I am solving some differential equations "solvable for $p$" and I came up with the following equation:

$$p^2 + p \left( \frac{y}{x} - \frac{x}{y} \right) - 1 = 0$$

I never came across such an equation before. Is this a quadratic equation and why? because as far as I know the form should be the following:

$$ax^2 + bx + c = 0$$

Where $a, b, c$ are constants but in this case it seems different.


The equation is a quadratic in variable $p$. To solve it, you can either complete the square or use the quadratic formula

Quadratic formula:

$$ p = \frac{-b \pm \sqrt{b^2-4ac}}{2a}$$

where $a = 1$, $b = \frac{y}{x} -\frac{x}{y} = \frac{y^2-x^2}{xy}$, $c=-1$

You can then make the necessary substitution to obtain a solution for $p$

$$ p = \frac{1}{2} \left(\frac{x^2-y^2}{xy}\pm \sqrt{\left(\frac{y^2-x^2}{xy}\right)^2 + 4}\right)$$

$$ p = \frac{1}{2} \left(\frac{x^2-y^2}{xy} \pm \sqrt{\frac{y^4+2x^2y^2+x^4}{x^2y^2}}\right) $$

$$p = \frac{1}{2} \left( \frac{x^2-y^2}{xy} \pm \frac{x^2+y^2}{xy}\right) $$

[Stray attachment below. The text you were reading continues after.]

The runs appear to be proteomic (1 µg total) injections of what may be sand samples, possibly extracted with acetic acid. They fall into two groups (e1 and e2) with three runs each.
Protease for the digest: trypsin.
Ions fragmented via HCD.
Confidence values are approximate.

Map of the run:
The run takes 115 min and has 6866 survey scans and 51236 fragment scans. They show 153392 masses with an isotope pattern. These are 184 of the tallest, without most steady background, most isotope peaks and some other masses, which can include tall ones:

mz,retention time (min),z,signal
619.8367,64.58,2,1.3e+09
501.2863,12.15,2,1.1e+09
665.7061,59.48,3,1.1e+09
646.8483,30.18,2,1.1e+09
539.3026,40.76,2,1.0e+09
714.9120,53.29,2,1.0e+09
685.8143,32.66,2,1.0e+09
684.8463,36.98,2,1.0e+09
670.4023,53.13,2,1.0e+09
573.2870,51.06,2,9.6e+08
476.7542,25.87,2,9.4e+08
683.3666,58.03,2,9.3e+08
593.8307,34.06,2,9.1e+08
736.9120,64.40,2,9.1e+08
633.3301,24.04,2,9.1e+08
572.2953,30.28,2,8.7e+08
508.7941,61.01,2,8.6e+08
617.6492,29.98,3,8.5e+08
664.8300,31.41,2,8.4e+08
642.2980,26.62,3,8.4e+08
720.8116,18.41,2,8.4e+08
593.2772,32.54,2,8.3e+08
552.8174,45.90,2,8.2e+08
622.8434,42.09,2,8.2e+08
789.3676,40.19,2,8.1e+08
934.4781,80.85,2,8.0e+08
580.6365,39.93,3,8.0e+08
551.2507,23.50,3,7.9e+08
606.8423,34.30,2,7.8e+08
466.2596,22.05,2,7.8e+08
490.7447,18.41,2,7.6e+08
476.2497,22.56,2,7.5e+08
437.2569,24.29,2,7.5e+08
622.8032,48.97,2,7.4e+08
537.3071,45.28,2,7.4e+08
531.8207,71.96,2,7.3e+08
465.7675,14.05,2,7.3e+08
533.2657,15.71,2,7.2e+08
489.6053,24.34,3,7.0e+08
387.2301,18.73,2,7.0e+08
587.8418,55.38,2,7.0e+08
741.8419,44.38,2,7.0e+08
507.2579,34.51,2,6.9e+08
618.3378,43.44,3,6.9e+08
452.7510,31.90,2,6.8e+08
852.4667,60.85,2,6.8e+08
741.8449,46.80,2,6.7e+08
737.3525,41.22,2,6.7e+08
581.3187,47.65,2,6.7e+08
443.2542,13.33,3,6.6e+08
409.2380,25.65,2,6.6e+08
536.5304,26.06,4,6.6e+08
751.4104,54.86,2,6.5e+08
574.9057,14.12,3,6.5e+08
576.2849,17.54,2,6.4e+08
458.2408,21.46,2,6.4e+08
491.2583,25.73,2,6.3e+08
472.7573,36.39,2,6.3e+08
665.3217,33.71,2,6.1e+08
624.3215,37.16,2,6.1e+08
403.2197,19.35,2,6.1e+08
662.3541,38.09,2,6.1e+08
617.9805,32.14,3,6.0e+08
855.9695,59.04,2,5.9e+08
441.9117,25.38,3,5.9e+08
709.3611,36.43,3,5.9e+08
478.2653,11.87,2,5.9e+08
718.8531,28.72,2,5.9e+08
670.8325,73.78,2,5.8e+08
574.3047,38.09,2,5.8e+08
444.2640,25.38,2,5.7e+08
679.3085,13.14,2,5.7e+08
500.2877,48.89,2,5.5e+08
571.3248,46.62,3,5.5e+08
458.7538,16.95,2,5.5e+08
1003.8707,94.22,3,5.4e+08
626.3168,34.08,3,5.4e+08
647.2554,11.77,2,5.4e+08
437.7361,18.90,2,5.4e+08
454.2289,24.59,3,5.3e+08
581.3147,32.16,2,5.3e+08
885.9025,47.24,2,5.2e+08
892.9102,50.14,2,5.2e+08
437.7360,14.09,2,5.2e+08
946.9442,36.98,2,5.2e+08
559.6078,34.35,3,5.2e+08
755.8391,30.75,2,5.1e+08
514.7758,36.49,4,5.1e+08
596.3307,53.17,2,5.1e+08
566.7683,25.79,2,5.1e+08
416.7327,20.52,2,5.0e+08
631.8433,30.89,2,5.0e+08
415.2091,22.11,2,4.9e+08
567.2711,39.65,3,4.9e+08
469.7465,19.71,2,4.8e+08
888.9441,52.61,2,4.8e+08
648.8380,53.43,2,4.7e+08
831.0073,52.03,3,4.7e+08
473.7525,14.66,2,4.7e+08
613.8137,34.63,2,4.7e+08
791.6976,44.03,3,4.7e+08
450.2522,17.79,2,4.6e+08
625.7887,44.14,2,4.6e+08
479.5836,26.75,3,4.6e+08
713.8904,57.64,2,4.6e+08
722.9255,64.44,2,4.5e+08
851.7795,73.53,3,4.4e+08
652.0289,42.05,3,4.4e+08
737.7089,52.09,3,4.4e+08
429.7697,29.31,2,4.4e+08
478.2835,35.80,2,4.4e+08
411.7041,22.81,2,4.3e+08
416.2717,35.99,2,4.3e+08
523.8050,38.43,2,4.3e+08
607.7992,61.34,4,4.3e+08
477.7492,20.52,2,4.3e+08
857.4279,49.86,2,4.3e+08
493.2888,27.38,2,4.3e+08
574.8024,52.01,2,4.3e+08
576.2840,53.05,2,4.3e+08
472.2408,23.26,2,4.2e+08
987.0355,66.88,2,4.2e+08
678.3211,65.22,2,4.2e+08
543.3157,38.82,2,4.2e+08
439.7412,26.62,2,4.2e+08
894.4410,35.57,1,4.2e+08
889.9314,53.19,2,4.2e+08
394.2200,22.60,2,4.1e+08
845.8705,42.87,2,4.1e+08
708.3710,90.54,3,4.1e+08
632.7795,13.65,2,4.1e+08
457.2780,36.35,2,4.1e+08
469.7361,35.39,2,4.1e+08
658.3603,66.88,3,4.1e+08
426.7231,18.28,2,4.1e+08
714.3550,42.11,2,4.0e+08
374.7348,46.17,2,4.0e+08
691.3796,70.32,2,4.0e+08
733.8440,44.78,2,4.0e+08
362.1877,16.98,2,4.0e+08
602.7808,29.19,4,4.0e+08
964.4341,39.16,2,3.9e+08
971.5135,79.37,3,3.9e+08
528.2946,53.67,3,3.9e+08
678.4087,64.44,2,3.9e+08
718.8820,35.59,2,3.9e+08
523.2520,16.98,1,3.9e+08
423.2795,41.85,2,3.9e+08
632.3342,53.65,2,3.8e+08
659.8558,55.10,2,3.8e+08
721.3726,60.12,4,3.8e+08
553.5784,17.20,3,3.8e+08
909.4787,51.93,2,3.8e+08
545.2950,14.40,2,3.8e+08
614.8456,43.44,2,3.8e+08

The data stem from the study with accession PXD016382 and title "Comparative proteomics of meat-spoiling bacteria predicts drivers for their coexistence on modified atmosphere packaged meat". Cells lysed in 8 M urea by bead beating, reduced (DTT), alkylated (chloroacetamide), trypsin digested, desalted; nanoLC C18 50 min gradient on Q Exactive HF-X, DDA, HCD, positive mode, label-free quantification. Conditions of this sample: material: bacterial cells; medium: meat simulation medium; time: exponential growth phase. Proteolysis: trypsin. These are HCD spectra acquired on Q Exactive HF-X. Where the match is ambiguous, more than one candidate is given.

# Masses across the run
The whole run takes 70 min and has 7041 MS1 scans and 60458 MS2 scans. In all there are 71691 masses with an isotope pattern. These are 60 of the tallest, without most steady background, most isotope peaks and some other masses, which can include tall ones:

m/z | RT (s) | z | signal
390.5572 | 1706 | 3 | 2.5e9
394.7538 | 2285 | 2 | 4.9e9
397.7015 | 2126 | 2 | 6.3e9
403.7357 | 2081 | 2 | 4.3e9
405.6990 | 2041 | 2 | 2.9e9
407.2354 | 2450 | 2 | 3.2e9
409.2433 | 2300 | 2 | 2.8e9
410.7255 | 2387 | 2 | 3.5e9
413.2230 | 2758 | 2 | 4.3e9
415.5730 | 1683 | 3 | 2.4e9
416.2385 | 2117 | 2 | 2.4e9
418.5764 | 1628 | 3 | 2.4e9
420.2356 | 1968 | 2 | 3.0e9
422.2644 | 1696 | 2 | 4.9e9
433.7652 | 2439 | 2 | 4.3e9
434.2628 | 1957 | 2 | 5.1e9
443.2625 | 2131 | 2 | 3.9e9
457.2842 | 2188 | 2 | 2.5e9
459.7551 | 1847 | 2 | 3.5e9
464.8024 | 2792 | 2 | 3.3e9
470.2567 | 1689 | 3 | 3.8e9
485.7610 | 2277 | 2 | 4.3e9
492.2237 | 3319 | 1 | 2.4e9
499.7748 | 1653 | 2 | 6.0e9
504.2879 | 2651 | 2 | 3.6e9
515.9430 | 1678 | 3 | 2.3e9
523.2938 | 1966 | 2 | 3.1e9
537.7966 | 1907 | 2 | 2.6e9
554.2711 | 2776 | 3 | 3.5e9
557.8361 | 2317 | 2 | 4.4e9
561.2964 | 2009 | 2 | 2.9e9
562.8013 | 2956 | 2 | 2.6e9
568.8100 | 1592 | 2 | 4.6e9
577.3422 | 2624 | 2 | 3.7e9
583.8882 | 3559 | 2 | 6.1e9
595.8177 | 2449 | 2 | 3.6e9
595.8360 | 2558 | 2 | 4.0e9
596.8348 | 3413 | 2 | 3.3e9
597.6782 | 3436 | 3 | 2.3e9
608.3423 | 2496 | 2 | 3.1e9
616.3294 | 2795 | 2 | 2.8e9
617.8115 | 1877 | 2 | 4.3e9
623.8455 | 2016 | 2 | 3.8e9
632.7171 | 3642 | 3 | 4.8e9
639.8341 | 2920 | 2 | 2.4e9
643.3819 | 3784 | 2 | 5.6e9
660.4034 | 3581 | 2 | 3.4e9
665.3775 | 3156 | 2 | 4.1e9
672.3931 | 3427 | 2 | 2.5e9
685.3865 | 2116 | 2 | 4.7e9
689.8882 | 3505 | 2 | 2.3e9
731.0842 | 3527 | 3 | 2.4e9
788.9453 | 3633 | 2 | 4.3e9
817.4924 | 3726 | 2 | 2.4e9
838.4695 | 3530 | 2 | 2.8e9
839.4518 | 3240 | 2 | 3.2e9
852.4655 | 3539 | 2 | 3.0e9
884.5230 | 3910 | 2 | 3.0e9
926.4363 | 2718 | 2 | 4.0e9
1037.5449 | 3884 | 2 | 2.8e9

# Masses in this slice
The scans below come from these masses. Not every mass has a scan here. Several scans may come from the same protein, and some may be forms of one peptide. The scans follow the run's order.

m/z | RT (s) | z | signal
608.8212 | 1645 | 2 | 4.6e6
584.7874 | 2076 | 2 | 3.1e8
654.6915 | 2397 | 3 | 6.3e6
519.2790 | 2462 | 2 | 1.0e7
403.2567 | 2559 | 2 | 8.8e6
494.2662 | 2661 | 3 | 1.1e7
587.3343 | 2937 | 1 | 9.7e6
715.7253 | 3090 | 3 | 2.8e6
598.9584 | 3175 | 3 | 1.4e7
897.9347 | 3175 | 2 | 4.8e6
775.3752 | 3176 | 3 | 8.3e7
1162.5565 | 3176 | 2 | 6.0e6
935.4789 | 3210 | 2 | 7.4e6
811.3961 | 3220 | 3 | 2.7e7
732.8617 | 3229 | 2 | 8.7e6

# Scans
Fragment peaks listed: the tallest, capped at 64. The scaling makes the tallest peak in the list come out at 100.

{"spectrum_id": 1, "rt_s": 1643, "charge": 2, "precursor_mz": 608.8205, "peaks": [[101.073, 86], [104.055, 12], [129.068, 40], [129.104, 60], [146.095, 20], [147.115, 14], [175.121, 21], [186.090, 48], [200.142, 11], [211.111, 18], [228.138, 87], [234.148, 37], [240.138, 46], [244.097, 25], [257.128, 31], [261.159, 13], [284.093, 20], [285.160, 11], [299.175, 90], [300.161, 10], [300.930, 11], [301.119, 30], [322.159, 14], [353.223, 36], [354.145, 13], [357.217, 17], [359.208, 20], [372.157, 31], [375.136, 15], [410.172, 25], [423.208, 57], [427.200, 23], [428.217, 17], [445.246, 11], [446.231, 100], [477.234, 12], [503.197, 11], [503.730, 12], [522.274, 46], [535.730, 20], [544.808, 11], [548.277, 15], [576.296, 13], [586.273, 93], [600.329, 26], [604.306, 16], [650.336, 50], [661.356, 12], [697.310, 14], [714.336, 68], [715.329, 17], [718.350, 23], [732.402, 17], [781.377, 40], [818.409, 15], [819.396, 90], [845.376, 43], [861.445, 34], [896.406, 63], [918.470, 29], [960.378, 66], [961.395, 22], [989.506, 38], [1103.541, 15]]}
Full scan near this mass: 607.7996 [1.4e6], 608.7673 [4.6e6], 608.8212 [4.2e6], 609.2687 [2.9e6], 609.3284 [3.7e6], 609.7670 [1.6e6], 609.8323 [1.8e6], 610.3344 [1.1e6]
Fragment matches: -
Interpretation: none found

$$ p = \frac{x}{y} \ \text{or} \ -\frac{y}{x}$$

where $y \ne 0$, $x \ne 0$

  • $\begingroup$ When you say, the equation is quadratic in p, instead of it is quadratic equation what does it mean? $\endgroup$ – user10213 Sep 26 '15 at 7:58
  • $\begingroup$ For example, $ax^2+bx +c = 0$ is a quadratic in unknown variable $x$. You need to be clear what the unknown variable is because the equation can be re-arranged to a quadratic in variables $x$ or $y$ for example. $\endgroup$ – John_dydx Sep 26 '15 at 8:03
  • $\begingroup$ Also, what happened to the 4 in the equation? $\endgroup$ – user10213 Sep 26 '15 at 8:03
  • $\begingroup$ @user10213, I've omitted a few steps-you need to expand the bracket and collect like terms, add the fraction etc. $\endgroup$ – John_dydx Sep 26 '15 at 8:04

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